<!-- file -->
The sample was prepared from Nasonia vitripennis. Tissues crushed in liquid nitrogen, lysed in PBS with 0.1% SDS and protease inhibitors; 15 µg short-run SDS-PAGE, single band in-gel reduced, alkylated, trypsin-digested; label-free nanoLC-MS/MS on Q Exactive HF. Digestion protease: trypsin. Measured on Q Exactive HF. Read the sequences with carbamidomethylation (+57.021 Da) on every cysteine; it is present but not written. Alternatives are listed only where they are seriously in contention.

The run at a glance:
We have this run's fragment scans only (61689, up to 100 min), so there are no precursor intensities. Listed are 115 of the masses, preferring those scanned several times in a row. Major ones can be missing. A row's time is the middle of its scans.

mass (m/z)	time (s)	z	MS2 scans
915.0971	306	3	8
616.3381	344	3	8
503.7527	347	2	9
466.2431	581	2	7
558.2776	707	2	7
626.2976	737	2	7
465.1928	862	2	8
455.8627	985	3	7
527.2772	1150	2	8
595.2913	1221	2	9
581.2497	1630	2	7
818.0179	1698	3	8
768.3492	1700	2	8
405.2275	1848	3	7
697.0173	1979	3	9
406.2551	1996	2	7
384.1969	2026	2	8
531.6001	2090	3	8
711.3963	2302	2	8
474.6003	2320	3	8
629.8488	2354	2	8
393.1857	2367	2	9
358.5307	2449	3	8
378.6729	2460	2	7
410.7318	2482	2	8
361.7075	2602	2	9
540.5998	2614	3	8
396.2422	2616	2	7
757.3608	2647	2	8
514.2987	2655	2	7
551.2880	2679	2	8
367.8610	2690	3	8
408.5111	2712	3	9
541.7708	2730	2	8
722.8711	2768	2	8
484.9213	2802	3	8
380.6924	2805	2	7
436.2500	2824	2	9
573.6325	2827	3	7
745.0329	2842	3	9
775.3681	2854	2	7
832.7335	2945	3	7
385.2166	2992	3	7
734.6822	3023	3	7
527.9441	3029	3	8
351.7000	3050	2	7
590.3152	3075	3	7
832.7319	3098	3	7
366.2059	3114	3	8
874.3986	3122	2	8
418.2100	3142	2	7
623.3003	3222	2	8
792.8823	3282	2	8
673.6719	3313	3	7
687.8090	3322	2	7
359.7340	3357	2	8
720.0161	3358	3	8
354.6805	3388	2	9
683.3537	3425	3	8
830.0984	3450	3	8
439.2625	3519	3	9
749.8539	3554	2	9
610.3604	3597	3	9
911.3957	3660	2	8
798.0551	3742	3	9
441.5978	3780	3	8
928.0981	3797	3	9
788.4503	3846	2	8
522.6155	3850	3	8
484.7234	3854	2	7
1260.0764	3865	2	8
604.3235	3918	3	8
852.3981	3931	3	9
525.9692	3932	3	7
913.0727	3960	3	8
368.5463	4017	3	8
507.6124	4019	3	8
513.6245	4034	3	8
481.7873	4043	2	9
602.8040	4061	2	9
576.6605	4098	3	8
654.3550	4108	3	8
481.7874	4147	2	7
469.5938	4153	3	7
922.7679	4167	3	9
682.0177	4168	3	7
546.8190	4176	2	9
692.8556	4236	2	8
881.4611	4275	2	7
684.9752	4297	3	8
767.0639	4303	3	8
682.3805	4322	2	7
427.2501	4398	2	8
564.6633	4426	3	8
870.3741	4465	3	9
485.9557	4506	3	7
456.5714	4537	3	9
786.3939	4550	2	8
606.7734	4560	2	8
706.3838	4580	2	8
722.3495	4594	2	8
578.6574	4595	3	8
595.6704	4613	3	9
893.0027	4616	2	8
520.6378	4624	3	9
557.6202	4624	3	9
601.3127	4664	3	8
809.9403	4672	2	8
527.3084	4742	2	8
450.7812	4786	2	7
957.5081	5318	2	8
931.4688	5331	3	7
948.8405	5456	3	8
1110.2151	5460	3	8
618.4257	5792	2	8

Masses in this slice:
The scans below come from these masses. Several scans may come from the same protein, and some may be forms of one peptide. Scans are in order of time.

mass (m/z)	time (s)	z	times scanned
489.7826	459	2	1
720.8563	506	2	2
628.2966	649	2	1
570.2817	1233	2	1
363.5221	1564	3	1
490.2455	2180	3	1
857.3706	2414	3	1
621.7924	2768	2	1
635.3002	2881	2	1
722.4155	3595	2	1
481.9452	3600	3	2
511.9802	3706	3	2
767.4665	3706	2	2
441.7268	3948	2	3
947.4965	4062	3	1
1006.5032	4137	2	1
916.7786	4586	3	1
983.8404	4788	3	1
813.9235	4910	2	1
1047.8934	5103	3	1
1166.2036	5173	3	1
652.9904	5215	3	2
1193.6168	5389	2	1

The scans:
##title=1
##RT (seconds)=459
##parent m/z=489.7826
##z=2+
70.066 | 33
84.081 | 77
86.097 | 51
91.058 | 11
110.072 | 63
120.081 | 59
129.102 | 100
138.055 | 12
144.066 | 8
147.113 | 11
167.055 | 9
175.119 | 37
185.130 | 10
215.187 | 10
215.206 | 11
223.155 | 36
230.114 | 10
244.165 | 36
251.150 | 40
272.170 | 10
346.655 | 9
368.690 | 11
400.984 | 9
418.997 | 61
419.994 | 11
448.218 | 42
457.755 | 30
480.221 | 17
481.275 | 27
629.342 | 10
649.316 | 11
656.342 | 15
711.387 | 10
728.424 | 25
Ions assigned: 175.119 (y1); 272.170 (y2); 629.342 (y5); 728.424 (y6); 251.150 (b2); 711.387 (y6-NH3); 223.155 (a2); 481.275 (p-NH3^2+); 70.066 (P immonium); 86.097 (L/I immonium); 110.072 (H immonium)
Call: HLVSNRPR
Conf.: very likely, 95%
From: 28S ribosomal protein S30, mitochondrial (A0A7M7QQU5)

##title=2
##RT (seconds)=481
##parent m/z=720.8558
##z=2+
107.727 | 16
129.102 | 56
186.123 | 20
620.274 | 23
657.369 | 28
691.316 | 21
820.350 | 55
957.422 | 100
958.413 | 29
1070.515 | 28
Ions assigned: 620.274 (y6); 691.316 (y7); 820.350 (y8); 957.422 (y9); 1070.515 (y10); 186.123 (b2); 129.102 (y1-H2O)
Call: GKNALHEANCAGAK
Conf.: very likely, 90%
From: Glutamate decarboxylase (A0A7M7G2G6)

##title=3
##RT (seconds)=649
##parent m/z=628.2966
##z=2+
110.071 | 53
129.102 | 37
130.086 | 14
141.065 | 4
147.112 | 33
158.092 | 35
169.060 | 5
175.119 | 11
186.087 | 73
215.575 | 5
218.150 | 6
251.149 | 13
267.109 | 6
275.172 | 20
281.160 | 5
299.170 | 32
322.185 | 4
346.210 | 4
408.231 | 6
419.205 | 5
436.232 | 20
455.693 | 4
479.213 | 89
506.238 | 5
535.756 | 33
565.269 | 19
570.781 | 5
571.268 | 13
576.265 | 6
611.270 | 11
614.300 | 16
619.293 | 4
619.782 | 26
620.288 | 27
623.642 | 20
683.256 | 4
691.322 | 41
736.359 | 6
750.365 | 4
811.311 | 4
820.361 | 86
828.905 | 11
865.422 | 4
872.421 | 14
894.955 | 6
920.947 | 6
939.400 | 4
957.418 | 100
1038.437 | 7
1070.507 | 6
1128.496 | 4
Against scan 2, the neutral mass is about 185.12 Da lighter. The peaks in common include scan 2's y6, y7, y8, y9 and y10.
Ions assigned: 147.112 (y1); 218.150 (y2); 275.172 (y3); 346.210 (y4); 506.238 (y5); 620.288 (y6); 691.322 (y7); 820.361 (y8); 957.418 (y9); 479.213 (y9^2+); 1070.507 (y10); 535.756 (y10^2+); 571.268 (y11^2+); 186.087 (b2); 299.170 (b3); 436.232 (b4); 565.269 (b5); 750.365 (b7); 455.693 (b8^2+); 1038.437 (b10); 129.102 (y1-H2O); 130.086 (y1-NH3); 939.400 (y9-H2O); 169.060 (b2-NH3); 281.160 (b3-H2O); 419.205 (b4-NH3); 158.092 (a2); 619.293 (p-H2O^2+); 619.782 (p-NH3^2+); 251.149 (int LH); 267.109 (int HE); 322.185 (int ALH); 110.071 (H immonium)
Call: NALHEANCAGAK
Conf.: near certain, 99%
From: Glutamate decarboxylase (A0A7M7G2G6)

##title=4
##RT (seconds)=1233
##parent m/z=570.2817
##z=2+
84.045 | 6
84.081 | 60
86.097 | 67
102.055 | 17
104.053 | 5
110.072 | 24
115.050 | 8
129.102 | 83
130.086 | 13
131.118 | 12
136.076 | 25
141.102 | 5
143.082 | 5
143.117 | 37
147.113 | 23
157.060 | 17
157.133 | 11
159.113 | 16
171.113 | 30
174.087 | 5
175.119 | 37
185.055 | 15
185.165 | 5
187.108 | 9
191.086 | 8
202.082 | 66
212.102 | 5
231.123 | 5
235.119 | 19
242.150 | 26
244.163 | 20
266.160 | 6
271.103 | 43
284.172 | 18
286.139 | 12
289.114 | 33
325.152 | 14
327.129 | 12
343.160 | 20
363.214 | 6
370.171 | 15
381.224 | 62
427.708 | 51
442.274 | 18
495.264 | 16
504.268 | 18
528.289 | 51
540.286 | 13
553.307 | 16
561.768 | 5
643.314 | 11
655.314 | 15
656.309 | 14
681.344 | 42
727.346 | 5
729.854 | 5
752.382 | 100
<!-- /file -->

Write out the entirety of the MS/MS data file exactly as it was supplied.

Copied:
The sample was prepared from Nasonia vitripennis. Tissues crushed in liquid nitrogen, lysed in PBS with 0.1% SDS and protease inhibitors; 15 µg short-run SDS-PAGE, single band in-gel reduced, alkylated, trypsin-digested; label-free nanoLC-MS/MS on Q Exactive HF. Digestion protease: trypsin. Measured on Q Exactive HF. Read the sequences with carbamidomethylation (+57.021 Da) on every cysteine; it is present but not written. Alternatives are listed only where they are seriously in contention.

The run at a glance:
We have this run's fragment scans only (61689, up to 100 min), so there are no precursor intensities. Listed are 115 of the masses, preferring those scanned several times in a row. Major ones can be missing. A row's time is the middle of its scans.

mass (m/z)	time (s)	z	MS2 scans
915.0971	306	3	8
616.3381	344	3	8
503.7527	347	2	9
466.2431	581	2	7
558.2776	707	2	7
626.2976	737	2	7
465.1928	862	2	8
455.8627	985	3	7
527.2772	1150	2	8
595.2913	1221	2	9
581.2497	1630	2	7
818.0179	1698	3	8
768.3492	1700	2	8
405.2275	1848	3	7
697.0173	1979	3	9
406.2551	1996	2	7
384.1969	2026	2	8
531.6001	2090	3	8
711.3963	2302	2	8
474.6003	2320	3	8
629.8488	2354	2	8
393.1857	2367	2	9
358.5307	2449	3	8
378.6729	2460	2	7
410.7318	2482	2	8
361.7075	2602	2	9
540.5998	2614	3	8
396.2422	2616	2	7
757.3608	2647	2	8
514.2987	2655	2	7
551.2880	2679	2	8
367.8610	2690	3	8
408.5111	2712	3	9
541.7708	2730	2	8
722.8711	2768	2	8
484.9213	2802	3	8
380.6924	2805	2	7
436.2500	2824	2	9
573.6325	2827	3	7
745.0329	2842	3	9
775.3681	2854	2	7
832.7335	2945	3	7
385.2166	2992	3	7
734.6822	3023	3	7
527.9441	3029	3	8
351.7000	3050	2	7
590.3152	3075	3	7
832.7319	3098	3	7
366.2059	3114	3	8
874.3986	3122	2	8
418.2100	3142	2	7
623.3003	3222	2	8
792.8823	3282	2	8
673.6719	3313	3	7
687.8090	3322	2	7
359.7340	3357	2	8
720.0161	3358	3	8
354.6805	3388	2	9
683.3537	3425	3	8
830.0984	3450	3	8
439.2625	3519	3	9
749.8539	3554	2	9
610.3604	3597	3	9
911.3957	3660	2	8
798.0551	3742	3	9
441.5978	3780	3	8
928.0981	3797	3	9
788.4503	3846	2	8
522.6155	3850	3	8
484.7234	3854	2	7
1260.0764	3865	2	8
604.3235	3918	3	8
852.3981	3931	3	9
525.9692	3932	3	7
913.0727	3960	3	8
368.5463	4017	3	8
507.6124	4019	3	8
513.6245	4034	3	8
481.7873	4043	2	9
602.8040	4061	2	9
576.6605	4098	3	8
654.3550	4108	3	8
481.7874	4147	2	7
469.5938	4153	3	7
922.7679	4167	3	9
682.0177	4168	3	7
546.8190	4176	2	9
692.8556	4236	2	8
881.4611	4275	2	7
684.9752	4297	3	8
767.0639	4303	3	8
682.3805	4322	2	7
427.2501	4398	2	8
564.6633	4426	3	8
870.3741	4465	3	9
485.9557	4506	3	7
456.5714	4537	3	9
786.3939	4550	2	8
606.7734	4560	2	8
706.3838	4580	2	8
722.3495	4594	2	8
578.6574	4595	3	8
595.6704	4613	3	9
893.0027	4616	2	8
520.6378	4624	3	9
557.6202	4624	3	9
601.3127	4664	3	8
809.9403	4672	2	8
527.3084	4742	2	8
450.7812	4786	2	7
957.5081	5318	2	8
931.4688	5331	3	7
948.8405	5456	3	8
1110.2151	5460	3	8
618.4257	5792	2	8

Masses in this slice:
The scans below come from these masses. Several scans may come from the same protein, and some may be forms of one peptide. Scans are in order of time.

mass (m/z)	time (s)	z	times scanned
489.7826	459	2	1
720.8563	506	2	2
628.2966	649	2	1
570.2817	1233	2	1
363.5221	1564	3	1
490.2455	2180	3	1
857.3706	2414	3	1
621.7924	2768	2	1
635.3002	2881	2	1
722.4155	3595	2	1
481.9452	3600	3	2
511.9802	3706	3	2
767.4665	3706	2	2
441.7268	3948	2	3
947.4965	4062	3	1
1006.5032	4137	2	1
916.7786	4586	3	1
983.8404	4788	3	1
813.9235	4910	2	1
1047.8934	5103	3	1
1166.2036	5173	3	1
652.9904	5215	3	2
1193.6168	5389	2	1

The scans:
##title=1
##RT (seconds)=459
##parent m/z=489.7826
##z=2+
70.066 | 33
84.081 | 77
86.097 | 51
91.058 | 11
110.072 | 63
120.081 | 59
129.102 | 100
138.055 | 12
144.066 | 8
147.113 | 11
167.055 | 9
175.119 | 37
185.130 | 10
215.187 | 10
215.206 | 11
223.155 | 36
230.114 | 10
244.165 | 36
251.150 | 40
272.170 | 10
346.655 | 9
368.690 | 11
400.984 | 9
418.997 | 61
419.994 | 11
448.218 | 42
457.755 | 30
480.221 | 17
481.275 | 27
629.342 | 10
649.316 | 11
656.342 | 15
711.387 | 10
728.424 | 25
Ions assigned: 175.119 (y1); 272.170 (y2); 629.342 (y5); 728.424 (y6); 251.150 (b2); 711.387 (y6-NH3); 223.155 (a2); 481.275 (p-NH3^2+); 70.066 (P immonium); 86.097 (L/I immonium); 110.072 (H immonium)
Call: HLVSNRPR
Conf.: very likely, 95%
From: 28S ribosomal protein S30, mitochondrial (A0A7M7QQU5)

##title=2
##RT (seconds)=481
##parent m/z=720.8558
##z=2+
107.727 | 16
129.102 | 56
186.123 | 20
620.274 | 23
657.369 | 28
691.316 | 21
820.350 | 55
957.422 | 100
958.413 | 29
1070.515 | 28
Ions assigned: 620.274 (y6); 691.316 (y7); 820.350 (y8); 957.422 (y9); 1070.515 (y10); 186.123 (b2); 129.102 (y1-H2O)
Call: GKNALHEANCAGAK
Conf.: very likely, 90%
From: Glutamate decarboxylase (A0A7M7G2G6)

##title=3
##RT (seconds)=649
##parent m/z=628.2966
##z=2+
110.071 | 53
129.102 | 37
130.086 | 14
141.065 | 4
147.112 | 33
158.092 | 35
169.060 | 5
175.119 | 11
186.087 | 73
215.575 | 5
218.150 | 6
251.149 | 13
267.109 | 6
275.172 | 20
281.160 | 5
299.170 | 32
322.185 | 4
346.210 | 4
408.231 | 6
419.205 | 5
436.232 | 20
455.693 | 4
479.213 | 89
506.238 | 5
535.756 | 33
565.269 | 19
570.781 | 5
571.268 | 13
576.265 | 6
611.270 | 11
614.300 | 16
619.293 | 4
619.782 | 26
620.288 | 27
623.642 | 20
683.256 | 4
691.322 | 41
736.359 | 6
750.365 | 4
811.311 | 4
820.361 | 86
828.905 | 11
865.422 | 4
872.421 | 14
894.955 | 6
920.947 | 6
939.400 | 4
957.418 | 100
1038.437 | 7
1070.507 | 6
1128.496 | 4
Against scan 2, the neutral mass is about 185.12 Da lighter. The peaks in common include scan 2's y6, y7, y8, y9 and y10.
Ions assigned: 147.112 (y1); 218.150 (y2); 275.172 (y3); 346.210 (y4); 506.238 (y5); 620.288 (y6); 691.322 (y7); 820.361 (y8); 957.418 (y9); 479.213 (y9^2+); 1070.507 (y10); 535.756 (y10^2+); 571.268 (y11^2+); 186.087 (b2); 299.170 (b3); 436.232 (b4); 565.269 (b5); 750.365 (b7); 455.693 (b8^2+); 1038.437 (b10); 129.102 (y1-H2O); 130.086 (y1-NH3); 939.400 (y9-H2O); 169.060 (b2-NH3); 281.160 (b3-H2O); 419.205 (b4-NH3); 158.092 (a2); 619.293 (p-H2O^2+); 619.782 (p-NH3^2+); 251.149 (int LH); 267.109 (int HE); 322.185 (int ALH); 110.071 (H immonium)
Call: NALHEANCAGAK
Conf.: near certain, 99%
From: Glutamate decarboxylase (A0A7M7G2G6)

##title=4
##RT (seconds)=1233
##parent m/z=570.2817
##z=2+
84.045 | 6
84.081 | 60
86.097 | 67
102.055 | 17
104.053 | 5
110.072 | 24
115.050 | 8
129.102 | 83
130.086 | 13
131.118 | 12
136.076 | 25
141.102 | 5
143.082 | 5
143.117 | 37
147.113 | 23
157.060 | 17
157.133 | 11
159.113 | 16
171.113 | 30
174.087 | 5
175.119 | 37
185.055 | 15
185.165 | 5
187.108 | 9
191.086 | 8
202.082 | 66
212.102 | 5
231.123 | 5
235.119 | 19
242.150 | 26
244.163 | 20
266.160 | 6
271.103 | 43
284.172 | 18
286.139 | 12
289.114 | 33
325.152 | 14
327.129 | 12
343.160 | 20
363.214 | 6
370.171 | 15
381.224 | 62
427.708 | 51
442.274 | 18
495.264 | 16
504.268 | 18
528.289 | 51
540.286 | 13
553.307 | 16
561.768 | 5
643.314 | 11
655.314 | 15
656.309 | 14
681.344 | 42
727.346 | 5
729.854 | 5
752.382 | 100